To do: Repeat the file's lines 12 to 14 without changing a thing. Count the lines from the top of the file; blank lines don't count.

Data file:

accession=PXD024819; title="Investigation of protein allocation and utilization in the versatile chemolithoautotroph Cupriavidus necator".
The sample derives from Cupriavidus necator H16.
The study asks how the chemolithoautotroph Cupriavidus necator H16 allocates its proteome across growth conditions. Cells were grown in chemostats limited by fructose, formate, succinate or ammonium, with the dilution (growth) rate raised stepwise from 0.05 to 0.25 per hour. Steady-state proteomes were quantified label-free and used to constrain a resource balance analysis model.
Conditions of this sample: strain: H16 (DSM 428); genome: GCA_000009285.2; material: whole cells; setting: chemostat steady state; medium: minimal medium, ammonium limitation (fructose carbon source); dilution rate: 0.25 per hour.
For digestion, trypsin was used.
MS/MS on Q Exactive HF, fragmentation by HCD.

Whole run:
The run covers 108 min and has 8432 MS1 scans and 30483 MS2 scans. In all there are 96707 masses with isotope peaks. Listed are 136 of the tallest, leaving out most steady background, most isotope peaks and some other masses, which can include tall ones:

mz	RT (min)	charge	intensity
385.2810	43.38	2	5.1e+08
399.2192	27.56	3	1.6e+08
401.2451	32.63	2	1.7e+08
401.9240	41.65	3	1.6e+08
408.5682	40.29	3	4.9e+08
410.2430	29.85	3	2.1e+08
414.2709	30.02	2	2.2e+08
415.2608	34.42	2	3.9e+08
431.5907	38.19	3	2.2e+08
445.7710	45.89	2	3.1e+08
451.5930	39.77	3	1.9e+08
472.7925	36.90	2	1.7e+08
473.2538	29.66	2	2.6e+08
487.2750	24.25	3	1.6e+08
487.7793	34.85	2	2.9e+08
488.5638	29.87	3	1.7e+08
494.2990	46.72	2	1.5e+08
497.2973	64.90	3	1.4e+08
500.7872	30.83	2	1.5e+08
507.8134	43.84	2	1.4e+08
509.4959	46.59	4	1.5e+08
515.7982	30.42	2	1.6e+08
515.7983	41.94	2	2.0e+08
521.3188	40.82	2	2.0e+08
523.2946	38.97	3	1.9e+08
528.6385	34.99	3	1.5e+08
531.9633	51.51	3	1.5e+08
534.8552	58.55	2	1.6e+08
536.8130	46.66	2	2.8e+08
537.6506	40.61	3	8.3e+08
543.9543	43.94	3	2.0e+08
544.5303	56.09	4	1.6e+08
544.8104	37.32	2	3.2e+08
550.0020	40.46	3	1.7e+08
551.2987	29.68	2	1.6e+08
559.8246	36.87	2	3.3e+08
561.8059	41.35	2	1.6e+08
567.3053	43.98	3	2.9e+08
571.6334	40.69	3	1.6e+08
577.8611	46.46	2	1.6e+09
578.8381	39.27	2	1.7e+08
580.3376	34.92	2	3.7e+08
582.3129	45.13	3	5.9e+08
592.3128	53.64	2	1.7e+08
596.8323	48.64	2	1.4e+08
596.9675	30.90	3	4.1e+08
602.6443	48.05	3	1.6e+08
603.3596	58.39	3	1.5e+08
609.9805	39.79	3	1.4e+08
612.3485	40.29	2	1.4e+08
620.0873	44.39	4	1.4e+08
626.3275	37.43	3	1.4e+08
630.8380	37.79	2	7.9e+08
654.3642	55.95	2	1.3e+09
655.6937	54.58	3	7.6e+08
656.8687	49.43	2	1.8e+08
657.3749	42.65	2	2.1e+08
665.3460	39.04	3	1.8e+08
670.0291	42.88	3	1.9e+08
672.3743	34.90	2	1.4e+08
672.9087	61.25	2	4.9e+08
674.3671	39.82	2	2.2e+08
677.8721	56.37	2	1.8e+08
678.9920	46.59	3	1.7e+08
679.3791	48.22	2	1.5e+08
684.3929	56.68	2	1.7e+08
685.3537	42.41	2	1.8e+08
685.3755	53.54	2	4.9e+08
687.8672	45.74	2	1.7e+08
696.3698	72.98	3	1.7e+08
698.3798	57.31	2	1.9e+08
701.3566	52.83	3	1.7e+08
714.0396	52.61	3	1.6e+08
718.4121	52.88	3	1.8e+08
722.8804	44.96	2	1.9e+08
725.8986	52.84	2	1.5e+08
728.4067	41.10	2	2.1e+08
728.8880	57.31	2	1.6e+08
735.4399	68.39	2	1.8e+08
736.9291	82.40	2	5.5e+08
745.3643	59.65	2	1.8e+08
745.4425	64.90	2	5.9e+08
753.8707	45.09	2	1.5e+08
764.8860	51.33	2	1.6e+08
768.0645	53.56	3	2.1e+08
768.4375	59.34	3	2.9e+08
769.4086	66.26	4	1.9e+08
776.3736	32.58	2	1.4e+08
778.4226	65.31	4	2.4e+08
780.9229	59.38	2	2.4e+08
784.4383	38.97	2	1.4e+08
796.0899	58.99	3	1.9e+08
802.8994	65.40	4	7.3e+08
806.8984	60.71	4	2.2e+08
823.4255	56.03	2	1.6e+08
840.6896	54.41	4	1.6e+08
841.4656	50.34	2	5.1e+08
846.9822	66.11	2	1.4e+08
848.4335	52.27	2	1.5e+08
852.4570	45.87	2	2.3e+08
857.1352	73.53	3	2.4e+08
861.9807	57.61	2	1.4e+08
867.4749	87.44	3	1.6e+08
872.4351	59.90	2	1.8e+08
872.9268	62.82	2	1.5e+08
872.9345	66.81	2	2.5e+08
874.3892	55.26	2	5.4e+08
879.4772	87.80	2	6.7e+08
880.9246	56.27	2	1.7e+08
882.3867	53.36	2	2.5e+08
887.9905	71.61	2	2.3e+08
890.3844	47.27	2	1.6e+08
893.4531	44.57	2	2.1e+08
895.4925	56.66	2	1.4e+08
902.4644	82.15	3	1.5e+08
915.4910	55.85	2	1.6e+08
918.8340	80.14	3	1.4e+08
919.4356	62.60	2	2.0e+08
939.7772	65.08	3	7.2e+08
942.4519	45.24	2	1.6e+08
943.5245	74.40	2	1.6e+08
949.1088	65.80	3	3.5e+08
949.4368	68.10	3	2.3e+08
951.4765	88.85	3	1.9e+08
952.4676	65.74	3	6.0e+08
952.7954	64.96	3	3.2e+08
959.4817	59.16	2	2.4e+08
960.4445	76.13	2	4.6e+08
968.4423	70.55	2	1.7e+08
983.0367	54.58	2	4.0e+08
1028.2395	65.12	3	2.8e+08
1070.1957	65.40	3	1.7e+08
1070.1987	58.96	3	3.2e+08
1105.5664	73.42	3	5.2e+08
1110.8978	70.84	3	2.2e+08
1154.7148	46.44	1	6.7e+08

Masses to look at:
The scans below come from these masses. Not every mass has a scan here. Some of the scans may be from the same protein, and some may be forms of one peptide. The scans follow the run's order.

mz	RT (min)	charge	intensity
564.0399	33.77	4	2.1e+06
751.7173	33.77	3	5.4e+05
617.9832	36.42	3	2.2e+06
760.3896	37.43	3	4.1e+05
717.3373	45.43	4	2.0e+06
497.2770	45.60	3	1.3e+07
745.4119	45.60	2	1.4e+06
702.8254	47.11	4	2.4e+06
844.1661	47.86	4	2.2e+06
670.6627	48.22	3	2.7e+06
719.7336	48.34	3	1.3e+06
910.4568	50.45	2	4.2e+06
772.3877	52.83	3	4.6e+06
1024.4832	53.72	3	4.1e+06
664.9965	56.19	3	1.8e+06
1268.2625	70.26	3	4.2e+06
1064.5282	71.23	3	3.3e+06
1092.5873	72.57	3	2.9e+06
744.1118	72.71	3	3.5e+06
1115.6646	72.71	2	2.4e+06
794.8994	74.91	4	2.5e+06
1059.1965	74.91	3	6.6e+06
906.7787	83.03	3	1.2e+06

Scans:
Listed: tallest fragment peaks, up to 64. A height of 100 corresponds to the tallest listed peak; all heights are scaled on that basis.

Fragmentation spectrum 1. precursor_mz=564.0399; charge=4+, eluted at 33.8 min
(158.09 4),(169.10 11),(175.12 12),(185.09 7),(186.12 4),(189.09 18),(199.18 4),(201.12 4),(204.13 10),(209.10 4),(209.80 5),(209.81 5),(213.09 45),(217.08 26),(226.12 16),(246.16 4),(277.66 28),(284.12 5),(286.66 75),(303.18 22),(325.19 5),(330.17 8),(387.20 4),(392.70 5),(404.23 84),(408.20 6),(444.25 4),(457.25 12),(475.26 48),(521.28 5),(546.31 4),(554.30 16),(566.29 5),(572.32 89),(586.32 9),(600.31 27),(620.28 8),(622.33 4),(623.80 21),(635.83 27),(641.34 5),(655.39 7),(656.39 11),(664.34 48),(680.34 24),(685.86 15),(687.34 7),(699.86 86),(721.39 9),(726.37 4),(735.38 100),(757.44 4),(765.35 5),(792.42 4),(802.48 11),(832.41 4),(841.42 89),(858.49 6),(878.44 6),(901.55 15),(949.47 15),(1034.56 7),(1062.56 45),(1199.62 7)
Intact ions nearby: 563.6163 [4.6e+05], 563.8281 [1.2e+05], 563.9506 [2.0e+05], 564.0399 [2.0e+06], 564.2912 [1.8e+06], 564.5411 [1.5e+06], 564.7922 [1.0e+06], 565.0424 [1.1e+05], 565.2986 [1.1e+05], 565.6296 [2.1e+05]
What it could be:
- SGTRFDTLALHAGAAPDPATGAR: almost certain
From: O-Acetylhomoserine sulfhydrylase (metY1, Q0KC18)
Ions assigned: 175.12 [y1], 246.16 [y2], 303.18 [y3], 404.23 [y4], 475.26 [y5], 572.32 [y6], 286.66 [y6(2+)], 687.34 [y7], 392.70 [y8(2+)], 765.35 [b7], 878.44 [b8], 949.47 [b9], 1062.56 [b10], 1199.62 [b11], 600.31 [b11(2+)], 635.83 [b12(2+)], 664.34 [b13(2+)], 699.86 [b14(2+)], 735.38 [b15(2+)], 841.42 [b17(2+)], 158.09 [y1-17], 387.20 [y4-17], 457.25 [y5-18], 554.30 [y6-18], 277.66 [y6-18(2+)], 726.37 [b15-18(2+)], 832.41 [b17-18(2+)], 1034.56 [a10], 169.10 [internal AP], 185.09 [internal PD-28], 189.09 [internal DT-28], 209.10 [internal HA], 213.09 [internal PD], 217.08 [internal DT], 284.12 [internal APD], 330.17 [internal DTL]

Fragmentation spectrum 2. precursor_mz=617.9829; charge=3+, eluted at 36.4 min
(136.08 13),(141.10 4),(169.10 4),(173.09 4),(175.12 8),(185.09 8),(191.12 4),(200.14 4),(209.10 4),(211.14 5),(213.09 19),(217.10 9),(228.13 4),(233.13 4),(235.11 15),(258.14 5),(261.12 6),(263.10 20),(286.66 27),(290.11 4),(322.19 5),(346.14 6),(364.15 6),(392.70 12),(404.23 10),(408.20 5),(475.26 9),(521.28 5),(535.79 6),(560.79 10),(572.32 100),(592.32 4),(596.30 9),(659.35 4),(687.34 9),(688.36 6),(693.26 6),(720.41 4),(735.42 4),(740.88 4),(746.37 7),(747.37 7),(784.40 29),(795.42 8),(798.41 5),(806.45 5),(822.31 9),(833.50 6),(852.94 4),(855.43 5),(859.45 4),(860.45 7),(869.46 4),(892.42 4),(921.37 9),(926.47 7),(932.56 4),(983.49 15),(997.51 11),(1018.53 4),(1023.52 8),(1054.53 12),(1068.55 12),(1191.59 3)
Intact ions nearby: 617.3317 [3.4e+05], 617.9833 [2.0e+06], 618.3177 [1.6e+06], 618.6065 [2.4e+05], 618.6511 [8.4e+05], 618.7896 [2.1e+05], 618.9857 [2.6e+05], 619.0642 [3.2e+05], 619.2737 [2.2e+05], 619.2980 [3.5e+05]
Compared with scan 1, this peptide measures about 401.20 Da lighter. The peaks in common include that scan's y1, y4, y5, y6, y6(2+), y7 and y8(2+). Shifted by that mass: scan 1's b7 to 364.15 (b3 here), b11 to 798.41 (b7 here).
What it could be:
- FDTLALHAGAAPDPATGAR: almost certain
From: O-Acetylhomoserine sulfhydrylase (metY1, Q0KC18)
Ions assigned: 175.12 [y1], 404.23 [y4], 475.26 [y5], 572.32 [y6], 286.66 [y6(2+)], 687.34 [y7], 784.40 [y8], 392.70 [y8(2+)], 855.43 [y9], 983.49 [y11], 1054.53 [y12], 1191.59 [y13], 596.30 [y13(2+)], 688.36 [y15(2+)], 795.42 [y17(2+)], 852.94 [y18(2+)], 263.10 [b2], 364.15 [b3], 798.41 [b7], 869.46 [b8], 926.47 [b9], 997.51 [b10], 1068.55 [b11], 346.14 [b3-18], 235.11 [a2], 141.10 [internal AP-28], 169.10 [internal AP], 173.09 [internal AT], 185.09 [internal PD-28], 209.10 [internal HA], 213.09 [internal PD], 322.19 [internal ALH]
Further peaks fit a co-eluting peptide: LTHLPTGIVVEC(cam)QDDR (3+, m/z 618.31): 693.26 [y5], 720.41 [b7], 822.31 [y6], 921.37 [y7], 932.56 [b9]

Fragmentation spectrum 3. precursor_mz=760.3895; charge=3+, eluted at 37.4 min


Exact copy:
401.2451	32.63	2	1.7e+08
401.9240	41.65	3	1.6e+08
408.5682	40.29	3	4.9e+08